Unalienable and inalienable rights are the same thing. Inalienable was used in the Declaration of Independence. It was printed with unalienable. When a right is given up, or taken by the government, it becomes alienable.

    The Second Amendment has a prefatory clause and an operative clause. Removing the prefatory clause has no impact regarding the meaning or intent.

    The First Amendment's religion clauses were for the protection of the Protestant religion. Atheists had no standing under these clauses. Article VI's no religious tests was to protect the Protestant religion as well. Its intent was to counter the Test Act of 1763, The concern was that a test could prevent certain sects of the Protestant religion from participating in the government. It is a flaw to view these events through the lens of the fallacy of nunc pro tunc. These Protestant sects were terrified another sect getting special treatment or prominence over another sect. The Church of England's antics have then this fear.

    One example is Oliver Ellsworth argument during the debates:

    If oaths were in favour of either congregationalists, presbyterians, episcopalions, baptists, or quakers, it would incapacitate more than three-fourths of the American citizens for any publick office; and thus degrade them from the rank of freemen.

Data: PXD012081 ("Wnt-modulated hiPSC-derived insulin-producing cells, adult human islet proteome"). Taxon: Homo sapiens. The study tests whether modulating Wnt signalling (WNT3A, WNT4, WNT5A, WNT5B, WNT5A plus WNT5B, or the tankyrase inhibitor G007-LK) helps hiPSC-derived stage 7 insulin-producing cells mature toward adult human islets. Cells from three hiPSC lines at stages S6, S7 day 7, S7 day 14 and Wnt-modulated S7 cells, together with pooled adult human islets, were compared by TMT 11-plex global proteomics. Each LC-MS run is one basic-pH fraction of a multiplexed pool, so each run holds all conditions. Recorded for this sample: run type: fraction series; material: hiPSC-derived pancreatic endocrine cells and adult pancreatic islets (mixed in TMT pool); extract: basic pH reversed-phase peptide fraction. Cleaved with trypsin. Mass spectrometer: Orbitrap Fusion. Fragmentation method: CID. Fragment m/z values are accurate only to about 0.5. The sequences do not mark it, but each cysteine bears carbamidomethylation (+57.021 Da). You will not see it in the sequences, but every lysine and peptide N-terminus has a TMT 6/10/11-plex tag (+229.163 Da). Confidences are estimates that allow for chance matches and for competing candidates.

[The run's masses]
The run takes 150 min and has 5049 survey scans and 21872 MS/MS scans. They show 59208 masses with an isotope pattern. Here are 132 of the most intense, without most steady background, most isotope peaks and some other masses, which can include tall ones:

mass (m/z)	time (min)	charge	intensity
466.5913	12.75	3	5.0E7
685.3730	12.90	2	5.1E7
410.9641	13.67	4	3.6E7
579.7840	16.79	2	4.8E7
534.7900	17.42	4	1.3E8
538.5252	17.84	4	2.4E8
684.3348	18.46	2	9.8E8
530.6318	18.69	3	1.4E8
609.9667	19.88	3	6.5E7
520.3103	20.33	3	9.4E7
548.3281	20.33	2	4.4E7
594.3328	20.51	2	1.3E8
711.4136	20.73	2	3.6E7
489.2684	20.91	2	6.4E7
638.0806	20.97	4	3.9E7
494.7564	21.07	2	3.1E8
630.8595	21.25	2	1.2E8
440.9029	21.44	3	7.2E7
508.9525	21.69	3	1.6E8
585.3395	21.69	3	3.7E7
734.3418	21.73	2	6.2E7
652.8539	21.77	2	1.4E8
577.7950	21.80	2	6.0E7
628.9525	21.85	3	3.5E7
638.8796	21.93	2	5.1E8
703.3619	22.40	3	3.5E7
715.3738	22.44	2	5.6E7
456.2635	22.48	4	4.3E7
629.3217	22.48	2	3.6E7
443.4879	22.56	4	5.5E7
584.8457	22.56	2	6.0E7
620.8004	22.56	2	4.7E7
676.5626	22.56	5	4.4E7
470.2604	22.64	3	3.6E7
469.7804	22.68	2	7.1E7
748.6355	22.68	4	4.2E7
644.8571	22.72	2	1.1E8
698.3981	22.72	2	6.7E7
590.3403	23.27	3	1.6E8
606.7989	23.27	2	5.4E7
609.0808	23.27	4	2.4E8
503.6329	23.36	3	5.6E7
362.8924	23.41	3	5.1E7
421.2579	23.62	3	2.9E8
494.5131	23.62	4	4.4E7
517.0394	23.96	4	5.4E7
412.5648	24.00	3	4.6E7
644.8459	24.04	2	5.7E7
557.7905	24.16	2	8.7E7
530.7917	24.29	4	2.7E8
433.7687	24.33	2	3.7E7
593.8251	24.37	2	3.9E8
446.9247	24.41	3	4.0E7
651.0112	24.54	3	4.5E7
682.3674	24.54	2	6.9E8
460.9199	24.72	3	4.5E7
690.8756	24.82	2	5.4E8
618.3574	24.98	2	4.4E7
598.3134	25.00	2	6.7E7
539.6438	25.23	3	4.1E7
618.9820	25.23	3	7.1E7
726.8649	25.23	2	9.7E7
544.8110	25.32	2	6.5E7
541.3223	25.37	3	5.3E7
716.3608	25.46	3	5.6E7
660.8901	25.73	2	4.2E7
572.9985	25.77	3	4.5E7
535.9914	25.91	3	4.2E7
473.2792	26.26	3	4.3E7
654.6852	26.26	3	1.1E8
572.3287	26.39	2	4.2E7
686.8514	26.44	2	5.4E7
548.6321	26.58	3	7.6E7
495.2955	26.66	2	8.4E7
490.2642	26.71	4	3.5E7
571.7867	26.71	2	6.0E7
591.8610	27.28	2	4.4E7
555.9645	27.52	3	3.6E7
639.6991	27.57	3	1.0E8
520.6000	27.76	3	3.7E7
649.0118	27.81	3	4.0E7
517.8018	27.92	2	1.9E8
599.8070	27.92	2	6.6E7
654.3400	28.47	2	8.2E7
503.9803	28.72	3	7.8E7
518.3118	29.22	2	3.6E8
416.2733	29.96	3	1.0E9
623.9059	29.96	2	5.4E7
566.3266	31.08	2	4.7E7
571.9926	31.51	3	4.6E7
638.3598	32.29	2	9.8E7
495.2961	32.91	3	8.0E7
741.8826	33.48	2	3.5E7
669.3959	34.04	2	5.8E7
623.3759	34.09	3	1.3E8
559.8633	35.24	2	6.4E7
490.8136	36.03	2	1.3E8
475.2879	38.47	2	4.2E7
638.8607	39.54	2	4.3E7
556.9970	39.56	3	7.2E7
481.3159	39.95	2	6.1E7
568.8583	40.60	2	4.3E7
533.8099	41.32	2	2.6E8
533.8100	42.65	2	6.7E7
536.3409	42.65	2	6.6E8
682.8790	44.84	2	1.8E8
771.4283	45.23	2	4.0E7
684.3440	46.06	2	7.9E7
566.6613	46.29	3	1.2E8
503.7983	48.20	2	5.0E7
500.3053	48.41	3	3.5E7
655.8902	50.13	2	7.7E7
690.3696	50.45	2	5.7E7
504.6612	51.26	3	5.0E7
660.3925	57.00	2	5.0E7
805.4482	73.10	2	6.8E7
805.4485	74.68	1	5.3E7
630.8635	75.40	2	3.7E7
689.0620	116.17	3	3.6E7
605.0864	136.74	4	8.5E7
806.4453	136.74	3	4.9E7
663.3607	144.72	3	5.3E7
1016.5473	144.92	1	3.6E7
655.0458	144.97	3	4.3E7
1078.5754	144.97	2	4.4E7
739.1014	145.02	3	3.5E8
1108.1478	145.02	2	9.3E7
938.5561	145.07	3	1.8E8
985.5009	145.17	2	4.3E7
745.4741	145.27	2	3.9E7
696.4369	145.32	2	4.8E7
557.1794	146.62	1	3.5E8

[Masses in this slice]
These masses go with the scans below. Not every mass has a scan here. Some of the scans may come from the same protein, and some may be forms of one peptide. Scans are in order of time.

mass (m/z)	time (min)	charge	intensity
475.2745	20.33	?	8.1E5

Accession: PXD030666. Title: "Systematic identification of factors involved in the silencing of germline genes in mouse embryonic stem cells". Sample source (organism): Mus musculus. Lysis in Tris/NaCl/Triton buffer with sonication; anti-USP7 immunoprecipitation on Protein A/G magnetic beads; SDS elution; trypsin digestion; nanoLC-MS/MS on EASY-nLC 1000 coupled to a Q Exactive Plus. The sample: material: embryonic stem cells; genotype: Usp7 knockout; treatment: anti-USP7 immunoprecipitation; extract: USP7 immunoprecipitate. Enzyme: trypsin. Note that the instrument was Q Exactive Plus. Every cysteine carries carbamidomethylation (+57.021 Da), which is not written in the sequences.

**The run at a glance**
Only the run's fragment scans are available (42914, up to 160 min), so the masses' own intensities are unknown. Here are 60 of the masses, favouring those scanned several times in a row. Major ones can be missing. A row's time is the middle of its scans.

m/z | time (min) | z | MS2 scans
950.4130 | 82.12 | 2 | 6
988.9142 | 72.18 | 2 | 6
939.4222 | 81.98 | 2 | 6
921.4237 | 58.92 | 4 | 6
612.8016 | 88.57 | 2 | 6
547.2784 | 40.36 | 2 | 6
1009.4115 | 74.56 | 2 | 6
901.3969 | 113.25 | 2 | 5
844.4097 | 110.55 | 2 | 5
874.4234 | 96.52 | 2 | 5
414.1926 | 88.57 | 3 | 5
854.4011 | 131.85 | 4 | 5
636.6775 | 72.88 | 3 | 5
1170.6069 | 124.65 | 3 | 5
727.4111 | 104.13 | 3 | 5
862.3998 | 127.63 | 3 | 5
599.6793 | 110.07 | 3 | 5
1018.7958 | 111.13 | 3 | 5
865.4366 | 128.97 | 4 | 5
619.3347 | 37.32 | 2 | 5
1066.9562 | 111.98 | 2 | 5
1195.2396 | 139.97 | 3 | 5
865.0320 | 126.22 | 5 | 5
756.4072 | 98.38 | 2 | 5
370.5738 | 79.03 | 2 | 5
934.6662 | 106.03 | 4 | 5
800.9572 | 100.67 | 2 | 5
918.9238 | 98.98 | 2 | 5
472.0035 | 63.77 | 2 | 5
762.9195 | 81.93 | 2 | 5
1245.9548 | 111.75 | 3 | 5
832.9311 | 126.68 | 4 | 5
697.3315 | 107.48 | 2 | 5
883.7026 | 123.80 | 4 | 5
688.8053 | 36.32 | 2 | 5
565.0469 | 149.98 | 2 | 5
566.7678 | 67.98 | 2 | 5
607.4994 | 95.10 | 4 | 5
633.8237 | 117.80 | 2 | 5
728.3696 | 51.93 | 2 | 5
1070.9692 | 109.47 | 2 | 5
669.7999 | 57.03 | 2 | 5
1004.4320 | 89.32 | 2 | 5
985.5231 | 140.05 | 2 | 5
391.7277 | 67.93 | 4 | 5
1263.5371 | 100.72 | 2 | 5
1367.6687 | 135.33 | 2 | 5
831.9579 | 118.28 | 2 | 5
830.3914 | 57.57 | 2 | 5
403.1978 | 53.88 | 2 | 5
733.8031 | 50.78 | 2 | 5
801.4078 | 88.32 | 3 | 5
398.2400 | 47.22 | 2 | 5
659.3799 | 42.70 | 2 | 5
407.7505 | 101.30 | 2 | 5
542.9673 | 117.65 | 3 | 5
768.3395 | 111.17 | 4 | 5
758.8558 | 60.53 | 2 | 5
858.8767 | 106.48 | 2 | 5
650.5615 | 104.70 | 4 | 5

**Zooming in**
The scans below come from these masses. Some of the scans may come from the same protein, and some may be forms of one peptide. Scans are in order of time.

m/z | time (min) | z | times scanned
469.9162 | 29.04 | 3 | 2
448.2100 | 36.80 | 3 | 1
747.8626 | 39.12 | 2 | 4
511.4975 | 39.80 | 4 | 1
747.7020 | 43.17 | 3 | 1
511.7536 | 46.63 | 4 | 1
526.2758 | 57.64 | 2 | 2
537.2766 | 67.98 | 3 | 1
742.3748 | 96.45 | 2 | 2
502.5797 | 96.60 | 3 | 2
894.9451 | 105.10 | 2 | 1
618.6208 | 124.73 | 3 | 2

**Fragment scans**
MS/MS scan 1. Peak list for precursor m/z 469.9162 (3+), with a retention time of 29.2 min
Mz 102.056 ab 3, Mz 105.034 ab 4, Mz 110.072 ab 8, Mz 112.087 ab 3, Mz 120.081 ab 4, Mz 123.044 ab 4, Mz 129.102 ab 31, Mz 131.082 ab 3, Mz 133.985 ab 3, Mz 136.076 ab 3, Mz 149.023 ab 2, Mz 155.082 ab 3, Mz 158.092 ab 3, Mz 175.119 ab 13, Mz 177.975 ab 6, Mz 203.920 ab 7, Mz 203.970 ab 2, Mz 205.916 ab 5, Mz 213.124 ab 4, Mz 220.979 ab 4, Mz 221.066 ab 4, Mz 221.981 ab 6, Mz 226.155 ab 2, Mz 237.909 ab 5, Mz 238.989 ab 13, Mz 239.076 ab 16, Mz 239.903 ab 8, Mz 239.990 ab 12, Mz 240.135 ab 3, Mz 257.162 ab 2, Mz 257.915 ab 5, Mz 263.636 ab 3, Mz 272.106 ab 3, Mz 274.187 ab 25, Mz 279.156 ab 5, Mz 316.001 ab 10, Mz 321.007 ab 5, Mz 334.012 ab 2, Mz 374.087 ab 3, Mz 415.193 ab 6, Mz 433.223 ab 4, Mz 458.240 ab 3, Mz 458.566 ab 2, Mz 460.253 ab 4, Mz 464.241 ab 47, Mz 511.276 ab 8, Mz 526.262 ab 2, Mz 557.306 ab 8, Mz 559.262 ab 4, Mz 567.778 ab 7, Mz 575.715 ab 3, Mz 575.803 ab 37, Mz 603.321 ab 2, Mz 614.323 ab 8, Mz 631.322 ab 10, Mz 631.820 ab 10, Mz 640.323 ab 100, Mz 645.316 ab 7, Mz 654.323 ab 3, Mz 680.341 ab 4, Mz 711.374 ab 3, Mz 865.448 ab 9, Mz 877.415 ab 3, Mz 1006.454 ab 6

You are wrong of course. The words unalienable and inalienable have been interpreted differently by the courts. The balance of your post is wrong, but if you read the OP, this isn't a gun control thread.


    http://www.gemworld.com/usa-unalienable.htm
    Last edited by Humorme; 25th February 2017 at 03:47 AM.

  7. #37
    Veteran Member DebateDrone's Avatar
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    Quote Originally Posted by libertariat720 View Post
    Read the federalist papers. It's all spelled out in there.

    Avalon Project - The Federalist Papers
    The Federalist papers have no weight in the law. Might as well read the Bible for your legal reasoning.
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  8. #38
    vulgar? Rasselas's Avatar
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    Quote Originally Posted by Tennyson View Post
    The Founders is a misleading statement when used to encompass all the founding era men. There are three catagories: framers, ratifiers, and founders. Example: Jefferson was a founder. Madison was a framer and a ratifier. Jefferson and Madison were both founders.

    The hermeneutics of textualism is the interpretation of the text and the intent of the text without interpreting beyond the intent of the text. Textualism falls under the umbrella of Communicative Theory, Normative Theory, and Methodological Theory of interpretation. There is very little discernible difference between textualists, classical intentionalists, statutory originalists. They believe the meaning is static. Example is the Ninth Amendment. The amendment does not protect rights. It is regarding limiting the interpretation of Article one powers. Using textualism, the Ninth and Tenth Amendments are rules of construction based on the language and intent of the Constitution. This follows the legal English doctrine of potestas stricte interpretatur: strict interpretation and in dubiis, non praesumitur pro potentia: interpret against an expansion of government power.